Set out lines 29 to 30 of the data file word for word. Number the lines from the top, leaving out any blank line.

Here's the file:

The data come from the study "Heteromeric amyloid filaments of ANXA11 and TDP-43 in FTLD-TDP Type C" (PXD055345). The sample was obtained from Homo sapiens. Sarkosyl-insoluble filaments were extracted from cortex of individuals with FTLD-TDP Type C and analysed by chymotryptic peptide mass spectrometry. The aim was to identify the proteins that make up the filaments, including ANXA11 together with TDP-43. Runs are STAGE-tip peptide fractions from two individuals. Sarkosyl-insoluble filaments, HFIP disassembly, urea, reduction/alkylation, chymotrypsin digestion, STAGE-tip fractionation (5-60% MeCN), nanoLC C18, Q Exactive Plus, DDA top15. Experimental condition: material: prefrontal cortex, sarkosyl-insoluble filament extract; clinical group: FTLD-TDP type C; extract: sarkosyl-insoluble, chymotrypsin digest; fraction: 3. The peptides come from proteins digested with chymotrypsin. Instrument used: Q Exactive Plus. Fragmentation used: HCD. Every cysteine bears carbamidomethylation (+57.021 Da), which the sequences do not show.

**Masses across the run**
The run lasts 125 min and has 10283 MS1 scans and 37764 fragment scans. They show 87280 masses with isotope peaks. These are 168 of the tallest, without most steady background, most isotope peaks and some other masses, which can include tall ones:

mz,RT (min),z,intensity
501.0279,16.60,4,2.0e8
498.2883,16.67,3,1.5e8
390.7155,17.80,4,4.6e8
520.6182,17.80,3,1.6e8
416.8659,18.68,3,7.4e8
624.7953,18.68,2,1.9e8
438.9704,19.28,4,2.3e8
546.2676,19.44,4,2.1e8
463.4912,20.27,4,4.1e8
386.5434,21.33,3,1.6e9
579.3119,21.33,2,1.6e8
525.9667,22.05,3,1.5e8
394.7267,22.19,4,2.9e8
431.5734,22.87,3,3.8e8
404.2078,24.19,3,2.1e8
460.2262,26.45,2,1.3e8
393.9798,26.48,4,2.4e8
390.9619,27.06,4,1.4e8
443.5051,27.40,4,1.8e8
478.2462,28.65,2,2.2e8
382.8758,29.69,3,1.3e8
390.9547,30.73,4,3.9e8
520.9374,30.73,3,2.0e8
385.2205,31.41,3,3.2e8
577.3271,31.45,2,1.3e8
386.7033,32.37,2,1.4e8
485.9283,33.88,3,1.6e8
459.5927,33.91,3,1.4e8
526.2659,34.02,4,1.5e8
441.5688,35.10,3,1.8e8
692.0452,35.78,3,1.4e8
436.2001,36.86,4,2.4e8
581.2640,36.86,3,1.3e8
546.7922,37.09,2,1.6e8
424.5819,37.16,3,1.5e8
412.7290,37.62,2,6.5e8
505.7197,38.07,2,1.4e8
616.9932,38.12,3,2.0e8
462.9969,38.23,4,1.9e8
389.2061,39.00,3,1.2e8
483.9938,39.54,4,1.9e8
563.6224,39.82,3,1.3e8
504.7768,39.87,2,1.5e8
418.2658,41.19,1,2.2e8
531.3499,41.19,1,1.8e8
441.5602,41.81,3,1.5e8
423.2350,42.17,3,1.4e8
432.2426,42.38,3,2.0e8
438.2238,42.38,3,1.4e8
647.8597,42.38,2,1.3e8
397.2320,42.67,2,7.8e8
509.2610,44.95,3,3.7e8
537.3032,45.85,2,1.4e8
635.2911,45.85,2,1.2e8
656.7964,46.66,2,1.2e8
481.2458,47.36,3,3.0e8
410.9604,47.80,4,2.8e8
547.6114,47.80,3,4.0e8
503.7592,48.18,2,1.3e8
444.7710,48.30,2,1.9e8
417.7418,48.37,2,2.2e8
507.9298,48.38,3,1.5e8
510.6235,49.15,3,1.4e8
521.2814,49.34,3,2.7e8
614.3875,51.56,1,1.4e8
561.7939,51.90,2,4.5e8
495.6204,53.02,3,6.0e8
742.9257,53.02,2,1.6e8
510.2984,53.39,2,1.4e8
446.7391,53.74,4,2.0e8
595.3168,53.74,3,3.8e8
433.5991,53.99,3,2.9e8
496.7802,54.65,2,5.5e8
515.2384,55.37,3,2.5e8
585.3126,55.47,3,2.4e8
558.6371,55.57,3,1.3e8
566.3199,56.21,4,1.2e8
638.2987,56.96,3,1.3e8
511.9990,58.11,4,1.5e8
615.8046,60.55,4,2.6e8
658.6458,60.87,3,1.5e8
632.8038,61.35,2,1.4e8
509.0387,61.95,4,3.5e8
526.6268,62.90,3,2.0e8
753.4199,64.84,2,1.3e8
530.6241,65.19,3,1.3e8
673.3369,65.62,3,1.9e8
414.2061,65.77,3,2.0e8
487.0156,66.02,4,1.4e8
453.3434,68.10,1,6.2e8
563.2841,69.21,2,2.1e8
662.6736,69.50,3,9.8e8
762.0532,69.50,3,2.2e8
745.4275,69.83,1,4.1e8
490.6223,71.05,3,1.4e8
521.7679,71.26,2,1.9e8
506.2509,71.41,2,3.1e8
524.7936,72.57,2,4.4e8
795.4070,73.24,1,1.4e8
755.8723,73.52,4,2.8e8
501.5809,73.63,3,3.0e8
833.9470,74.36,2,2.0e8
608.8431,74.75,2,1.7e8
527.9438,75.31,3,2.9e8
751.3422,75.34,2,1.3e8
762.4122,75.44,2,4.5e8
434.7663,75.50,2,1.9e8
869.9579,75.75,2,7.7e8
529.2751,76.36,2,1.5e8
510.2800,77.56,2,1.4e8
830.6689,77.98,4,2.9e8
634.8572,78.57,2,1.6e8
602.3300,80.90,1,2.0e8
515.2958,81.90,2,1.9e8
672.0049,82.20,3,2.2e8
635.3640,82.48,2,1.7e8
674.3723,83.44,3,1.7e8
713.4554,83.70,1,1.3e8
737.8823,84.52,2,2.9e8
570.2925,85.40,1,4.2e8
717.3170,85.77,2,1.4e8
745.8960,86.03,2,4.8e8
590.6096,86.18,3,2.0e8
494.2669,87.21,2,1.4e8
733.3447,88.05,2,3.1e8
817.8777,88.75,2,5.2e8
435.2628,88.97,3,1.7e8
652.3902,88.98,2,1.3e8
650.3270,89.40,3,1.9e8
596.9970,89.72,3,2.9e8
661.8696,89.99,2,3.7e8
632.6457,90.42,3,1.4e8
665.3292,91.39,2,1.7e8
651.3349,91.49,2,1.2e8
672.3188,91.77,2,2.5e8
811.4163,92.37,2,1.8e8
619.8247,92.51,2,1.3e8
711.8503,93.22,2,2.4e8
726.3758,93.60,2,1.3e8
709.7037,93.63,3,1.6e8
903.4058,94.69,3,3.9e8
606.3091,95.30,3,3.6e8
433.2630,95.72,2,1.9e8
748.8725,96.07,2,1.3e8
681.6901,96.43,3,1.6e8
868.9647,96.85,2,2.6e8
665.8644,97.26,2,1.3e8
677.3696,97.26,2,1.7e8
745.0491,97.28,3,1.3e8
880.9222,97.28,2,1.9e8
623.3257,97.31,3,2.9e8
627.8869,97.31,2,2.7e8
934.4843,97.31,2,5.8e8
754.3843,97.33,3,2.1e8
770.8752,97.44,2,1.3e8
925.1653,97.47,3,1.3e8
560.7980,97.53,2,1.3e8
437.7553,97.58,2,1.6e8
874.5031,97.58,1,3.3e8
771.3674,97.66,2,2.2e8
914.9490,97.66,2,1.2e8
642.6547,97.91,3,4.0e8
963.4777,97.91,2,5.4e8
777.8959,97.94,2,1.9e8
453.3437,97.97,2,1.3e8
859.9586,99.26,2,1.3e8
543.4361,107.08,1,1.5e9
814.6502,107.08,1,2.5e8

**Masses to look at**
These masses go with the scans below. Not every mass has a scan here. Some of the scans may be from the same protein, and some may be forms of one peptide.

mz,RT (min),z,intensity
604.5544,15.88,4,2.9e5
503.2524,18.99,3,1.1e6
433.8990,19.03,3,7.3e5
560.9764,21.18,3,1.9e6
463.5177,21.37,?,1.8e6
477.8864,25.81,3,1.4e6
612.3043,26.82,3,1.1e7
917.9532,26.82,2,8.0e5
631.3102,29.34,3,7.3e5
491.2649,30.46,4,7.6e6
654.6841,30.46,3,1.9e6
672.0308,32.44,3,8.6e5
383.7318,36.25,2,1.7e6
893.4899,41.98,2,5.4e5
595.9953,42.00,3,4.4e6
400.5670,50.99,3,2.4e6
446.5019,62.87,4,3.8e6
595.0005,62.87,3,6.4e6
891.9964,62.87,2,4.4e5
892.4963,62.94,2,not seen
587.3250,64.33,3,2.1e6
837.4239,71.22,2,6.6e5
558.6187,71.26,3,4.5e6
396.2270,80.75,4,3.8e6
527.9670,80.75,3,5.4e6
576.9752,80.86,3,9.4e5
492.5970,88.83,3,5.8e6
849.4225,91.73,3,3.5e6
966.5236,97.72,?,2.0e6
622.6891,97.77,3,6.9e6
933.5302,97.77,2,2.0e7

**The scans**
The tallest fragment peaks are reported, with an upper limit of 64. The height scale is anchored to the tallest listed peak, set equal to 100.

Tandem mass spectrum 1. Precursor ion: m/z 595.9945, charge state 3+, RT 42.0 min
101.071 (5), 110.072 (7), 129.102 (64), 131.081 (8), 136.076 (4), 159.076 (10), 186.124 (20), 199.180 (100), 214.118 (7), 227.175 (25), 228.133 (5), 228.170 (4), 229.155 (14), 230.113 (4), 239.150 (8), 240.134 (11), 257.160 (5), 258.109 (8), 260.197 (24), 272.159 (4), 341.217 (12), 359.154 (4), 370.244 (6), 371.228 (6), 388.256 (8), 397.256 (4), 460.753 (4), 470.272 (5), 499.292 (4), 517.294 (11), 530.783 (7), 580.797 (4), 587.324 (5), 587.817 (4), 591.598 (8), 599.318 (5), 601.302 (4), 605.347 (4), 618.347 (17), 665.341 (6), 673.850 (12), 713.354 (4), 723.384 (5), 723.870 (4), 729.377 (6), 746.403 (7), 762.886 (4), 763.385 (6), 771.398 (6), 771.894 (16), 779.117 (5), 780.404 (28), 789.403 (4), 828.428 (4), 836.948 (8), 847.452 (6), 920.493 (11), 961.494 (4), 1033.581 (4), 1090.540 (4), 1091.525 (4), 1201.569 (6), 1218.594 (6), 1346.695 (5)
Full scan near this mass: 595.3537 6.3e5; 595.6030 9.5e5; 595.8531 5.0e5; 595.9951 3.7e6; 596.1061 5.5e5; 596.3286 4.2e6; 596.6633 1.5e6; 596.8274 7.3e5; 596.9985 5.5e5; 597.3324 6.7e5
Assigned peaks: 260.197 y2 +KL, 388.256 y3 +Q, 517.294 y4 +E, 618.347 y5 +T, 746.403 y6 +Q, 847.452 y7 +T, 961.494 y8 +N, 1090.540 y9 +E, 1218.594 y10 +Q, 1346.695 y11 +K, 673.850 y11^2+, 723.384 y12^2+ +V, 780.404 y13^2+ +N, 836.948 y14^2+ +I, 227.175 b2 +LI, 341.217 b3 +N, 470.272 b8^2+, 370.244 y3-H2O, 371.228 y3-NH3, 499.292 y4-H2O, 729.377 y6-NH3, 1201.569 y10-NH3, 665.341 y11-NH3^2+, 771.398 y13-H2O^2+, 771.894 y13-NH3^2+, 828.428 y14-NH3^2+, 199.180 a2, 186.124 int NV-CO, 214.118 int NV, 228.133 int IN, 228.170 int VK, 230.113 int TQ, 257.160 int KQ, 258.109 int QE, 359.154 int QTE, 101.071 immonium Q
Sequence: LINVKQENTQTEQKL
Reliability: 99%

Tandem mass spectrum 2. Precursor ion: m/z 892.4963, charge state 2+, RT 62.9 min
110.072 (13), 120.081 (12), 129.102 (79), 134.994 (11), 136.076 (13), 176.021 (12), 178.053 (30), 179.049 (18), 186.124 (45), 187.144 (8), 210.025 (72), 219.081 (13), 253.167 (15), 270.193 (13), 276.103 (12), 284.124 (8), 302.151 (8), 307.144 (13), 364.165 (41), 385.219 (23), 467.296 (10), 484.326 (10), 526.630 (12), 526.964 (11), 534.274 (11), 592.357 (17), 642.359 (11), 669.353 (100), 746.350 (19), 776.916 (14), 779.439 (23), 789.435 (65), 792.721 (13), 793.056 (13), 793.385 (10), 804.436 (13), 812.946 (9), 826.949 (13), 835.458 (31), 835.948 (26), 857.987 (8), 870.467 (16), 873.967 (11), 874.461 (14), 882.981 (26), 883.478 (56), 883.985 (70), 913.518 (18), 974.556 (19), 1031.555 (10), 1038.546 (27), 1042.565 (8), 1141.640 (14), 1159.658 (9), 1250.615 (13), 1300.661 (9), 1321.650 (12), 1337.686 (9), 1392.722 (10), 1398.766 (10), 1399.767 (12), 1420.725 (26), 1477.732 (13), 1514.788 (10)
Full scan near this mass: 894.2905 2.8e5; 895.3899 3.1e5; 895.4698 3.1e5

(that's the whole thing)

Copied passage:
577.3271,31.45,2,1.3e8
386.7033,32.37,2,1.4e8